Climategate: Who Benefits When the IPCC Lies?
A false claim by the IPCC shows up in several grant applications for companies with IPCC members on their boards.
January 26, 2010 - 9:01 am
What if there really are people exploiting the anthropogenic global warming panic purely for personal gain? A lot has happened in the climate change debate in the two months since the Climategate files were first revealed to the world. Oddly, the latest news hasn’t been making the papers in the U.S., but it sure has been in London.
One thing that has become clear is that the science in the IPCC reports was suspiciously slanted. Last weekend one of the IPCC principals, Dr. Murari Lal, admitted that they had introduced 2035 as the year the Himalayan glaciers would disappear — even though they knew it was questionable — in order to have more political impact:
Dr. Murari Lal also said he was well aware the statement, in the 2007 report by the Intergovernmental Panel on Climate Change (IPCC), did not rest on peer-reviewed scientific research.
In an interview with The Mail on Sunday, Dr. Lal, the coordinating lead author of the report’s chapter on Asia, said: “It related to several countries in this region and their water sources. We thought that if we can highlight it, it will impact policy-makers and politicians and encourage them to take some concrete action. It had importance for the region, so we thought we should put it in.”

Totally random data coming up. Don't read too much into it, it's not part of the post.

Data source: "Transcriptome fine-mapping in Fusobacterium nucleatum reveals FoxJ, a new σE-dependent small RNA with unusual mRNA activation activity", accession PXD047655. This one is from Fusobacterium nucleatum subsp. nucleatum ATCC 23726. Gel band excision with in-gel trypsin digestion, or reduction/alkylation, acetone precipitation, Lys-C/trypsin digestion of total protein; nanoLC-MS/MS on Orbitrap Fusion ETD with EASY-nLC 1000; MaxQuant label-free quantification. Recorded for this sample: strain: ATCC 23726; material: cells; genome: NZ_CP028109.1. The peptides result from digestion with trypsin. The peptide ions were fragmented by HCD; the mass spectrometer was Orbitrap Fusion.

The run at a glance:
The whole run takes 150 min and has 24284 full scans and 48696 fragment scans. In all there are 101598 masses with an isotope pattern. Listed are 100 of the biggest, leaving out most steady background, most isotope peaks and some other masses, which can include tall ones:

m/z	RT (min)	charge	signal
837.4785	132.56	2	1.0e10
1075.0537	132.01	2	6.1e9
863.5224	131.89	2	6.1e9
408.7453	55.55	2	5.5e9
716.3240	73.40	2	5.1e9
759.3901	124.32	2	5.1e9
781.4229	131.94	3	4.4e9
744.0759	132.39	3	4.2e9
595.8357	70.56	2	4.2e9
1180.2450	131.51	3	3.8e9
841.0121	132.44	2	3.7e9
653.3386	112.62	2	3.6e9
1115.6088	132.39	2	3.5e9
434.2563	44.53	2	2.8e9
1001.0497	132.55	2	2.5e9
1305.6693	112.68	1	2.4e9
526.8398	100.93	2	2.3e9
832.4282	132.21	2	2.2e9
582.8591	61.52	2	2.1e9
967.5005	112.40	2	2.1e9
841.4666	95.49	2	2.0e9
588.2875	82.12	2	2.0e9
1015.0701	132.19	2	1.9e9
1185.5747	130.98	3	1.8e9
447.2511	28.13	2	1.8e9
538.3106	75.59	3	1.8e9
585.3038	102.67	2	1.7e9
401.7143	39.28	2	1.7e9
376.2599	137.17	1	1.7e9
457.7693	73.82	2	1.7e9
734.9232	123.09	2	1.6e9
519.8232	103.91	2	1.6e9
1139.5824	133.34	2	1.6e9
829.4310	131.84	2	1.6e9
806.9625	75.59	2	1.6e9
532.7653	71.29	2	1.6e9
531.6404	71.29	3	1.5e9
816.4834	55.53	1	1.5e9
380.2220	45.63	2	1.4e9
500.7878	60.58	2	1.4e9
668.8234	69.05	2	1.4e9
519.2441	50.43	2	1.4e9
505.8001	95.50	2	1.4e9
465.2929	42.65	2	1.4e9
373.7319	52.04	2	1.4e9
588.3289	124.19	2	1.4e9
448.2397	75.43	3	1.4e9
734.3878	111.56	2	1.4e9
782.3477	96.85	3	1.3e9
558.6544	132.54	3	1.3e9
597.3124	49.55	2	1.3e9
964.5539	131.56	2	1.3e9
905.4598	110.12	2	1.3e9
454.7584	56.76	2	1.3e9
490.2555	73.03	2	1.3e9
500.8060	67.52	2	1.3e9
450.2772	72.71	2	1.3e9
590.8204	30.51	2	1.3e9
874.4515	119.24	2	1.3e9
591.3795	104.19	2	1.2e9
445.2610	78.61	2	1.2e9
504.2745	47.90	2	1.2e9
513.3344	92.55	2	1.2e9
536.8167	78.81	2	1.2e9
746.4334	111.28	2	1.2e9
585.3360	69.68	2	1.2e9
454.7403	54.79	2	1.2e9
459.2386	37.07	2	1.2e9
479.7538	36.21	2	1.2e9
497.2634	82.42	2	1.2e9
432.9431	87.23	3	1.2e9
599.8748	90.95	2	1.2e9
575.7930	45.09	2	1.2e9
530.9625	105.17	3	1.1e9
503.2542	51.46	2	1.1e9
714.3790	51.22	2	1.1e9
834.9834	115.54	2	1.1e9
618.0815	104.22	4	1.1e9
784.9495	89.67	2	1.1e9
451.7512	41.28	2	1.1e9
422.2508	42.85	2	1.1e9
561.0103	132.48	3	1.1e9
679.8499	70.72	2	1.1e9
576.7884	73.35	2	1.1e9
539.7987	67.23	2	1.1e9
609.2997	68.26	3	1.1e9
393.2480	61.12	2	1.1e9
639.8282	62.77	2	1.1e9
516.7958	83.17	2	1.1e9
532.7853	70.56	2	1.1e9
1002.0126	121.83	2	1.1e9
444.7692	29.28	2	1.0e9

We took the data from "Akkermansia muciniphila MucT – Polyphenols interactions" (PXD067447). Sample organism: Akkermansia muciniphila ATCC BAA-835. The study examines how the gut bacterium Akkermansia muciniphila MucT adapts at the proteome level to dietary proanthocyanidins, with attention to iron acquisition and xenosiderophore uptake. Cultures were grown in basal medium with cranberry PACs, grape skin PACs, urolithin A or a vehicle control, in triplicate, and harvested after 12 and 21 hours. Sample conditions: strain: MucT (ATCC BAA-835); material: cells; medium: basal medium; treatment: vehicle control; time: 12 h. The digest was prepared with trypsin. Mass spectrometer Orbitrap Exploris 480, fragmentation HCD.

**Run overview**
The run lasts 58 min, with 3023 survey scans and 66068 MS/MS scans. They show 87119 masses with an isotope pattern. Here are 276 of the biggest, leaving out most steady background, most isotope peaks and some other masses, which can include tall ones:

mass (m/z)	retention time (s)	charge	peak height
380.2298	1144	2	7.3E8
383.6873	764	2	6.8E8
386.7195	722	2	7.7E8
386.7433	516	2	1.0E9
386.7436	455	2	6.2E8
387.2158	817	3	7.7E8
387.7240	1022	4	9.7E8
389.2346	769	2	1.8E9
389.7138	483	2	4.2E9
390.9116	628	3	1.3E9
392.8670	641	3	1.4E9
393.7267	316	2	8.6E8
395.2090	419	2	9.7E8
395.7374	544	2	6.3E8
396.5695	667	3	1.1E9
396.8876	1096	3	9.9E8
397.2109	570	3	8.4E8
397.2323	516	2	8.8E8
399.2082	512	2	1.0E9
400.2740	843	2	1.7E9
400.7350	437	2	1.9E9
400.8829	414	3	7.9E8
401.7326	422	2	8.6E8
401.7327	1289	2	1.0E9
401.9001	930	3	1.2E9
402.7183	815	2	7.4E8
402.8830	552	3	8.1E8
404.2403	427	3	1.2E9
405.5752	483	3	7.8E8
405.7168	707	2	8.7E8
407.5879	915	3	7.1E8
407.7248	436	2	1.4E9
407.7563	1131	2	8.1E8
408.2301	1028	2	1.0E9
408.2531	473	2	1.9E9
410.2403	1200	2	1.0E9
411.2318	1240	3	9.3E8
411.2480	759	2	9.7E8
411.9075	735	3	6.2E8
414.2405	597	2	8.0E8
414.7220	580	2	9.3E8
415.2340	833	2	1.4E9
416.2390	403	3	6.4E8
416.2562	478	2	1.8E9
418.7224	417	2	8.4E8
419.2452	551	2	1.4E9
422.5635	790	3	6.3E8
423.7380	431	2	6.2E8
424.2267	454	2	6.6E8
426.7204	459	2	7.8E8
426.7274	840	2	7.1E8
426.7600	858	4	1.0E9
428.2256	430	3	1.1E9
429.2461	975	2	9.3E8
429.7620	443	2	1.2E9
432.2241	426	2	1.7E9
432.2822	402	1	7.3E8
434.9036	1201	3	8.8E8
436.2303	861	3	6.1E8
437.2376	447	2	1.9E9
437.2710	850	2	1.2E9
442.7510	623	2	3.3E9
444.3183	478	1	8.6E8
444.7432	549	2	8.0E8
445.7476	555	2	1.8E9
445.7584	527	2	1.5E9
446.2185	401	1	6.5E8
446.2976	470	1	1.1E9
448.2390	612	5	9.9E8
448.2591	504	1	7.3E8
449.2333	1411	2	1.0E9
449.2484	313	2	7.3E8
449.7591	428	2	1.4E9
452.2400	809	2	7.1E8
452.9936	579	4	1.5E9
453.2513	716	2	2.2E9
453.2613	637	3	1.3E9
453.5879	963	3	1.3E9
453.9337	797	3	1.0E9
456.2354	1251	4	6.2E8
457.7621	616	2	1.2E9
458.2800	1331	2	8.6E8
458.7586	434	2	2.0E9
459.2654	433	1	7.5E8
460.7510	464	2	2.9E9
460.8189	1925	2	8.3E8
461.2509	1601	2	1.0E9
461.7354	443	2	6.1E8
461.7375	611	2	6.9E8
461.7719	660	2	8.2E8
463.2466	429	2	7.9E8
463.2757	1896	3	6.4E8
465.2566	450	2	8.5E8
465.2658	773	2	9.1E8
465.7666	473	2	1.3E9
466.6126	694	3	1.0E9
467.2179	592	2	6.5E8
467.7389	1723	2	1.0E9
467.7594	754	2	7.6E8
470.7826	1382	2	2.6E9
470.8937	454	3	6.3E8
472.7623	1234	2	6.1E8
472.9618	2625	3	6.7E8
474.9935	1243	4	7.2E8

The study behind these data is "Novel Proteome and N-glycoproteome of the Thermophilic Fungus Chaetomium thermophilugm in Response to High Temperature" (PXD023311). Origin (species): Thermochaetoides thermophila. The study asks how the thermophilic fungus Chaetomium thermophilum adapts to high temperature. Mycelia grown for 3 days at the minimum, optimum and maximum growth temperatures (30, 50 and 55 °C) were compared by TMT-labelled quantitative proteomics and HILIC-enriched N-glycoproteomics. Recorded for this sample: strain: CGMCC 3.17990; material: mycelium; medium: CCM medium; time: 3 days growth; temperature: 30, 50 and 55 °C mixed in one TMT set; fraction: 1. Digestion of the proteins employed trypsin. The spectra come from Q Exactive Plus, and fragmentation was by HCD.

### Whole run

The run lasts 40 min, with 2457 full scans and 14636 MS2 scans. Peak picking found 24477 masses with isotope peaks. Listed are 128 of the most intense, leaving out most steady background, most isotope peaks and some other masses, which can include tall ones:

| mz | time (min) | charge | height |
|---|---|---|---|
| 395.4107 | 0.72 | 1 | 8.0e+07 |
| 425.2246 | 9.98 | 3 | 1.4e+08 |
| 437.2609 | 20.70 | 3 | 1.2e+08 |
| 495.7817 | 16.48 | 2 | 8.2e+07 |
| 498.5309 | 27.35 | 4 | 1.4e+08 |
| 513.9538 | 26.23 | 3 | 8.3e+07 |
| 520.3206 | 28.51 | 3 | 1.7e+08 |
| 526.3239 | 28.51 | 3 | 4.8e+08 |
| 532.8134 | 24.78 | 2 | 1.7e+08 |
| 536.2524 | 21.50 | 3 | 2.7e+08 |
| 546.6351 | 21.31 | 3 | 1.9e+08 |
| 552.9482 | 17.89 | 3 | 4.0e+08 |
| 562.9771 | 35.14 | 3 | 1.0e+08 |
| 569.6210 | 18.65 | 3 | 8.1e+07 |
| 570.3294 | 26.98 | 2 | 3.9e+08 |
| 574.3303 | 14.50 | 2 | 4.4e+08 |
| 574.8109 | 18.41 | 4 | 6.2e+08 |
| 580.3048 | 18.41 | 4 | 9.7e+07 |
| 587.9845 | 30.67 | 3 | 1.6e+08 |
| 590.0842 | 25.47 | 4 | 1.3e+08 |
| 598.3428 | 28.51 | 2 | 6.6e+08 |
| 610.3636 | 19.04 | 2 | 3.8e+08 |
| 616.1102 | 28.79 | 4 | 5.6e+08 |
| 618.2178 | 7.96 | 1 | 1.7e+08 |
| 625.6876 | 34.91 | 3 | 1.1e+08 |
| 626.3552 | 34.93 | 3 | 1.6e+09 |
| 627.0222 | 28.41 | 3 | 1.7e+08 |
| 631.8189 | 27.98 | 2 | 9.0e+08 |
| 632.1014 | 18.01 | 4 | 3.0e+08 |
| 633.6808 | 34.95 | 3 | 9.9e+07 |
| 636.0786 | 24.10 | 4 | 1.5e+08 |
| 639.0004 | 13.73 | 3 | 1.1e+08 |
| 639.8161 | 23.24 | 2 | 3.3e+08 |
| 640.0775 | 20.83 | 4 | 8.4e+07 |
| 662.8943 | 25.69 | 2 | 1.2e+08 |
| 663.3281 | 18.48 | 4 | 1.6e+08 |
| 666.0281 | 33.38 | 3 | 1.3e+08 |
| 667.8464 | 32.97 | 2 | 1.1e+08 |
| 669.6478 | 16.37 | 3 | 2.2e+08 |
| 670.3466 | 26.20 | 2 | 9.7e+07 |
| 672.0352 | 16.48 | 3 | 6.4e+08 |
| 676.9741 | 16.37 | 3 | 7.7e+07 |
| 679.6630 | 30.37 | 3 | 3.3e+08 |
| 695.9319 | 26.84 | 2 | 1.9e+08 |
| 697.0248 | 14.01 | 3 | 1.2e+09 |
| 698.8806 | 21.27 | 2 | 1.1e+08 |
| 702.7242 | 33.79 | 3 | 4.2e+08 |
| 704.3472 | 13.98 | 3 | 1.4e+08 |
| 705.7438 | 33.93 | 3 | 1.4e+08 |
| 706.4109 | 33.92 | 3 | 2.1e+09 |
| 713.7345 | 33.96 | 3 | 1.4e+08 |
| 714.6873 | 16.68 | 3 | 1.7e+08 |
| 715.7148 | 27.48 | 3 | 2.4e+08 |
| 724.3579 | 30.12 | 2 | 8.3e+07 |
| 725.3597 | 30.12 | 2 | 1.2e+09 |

But why? Are they simply true believers who feel that the risk of anthropogenic global warming is so great that skewing the science would be justified? As scientists, that would be bad enough. But there’s another explanation. Could it be that the skewing of the results is not just being done by true believers, but instead by cynical manipulators intent on their own gain?
It’s the “second story” of Climategate.
It’s been considered here at PJ Media in the past, but there is much new evidence now, much of it focusing on Dr. Rajendra K. Pachauri, chairman of the IPCC, and The Energy Research Institute (TERI), his putative employer. TERI is an offshoot of Tata Group, the oldest — and one of the most respected — of Indian industrial firms. This was a lot more obvious before TERI changed its name, when it was the Tata Energy Research Institute, but the organization is the same.
What’s new is that we’re starting to uncover real connections. First, there’s the “slip” that led to the IPCC AR4 report claiming that the Himalayan glaciers could be gone by 2035. We now know that’s not true. It was based on a World Wildlife Fund report, not peer-reviewed, which was itself based on a New Scientist article. The New Scientist article was quoting Dr. Syed Hasnain.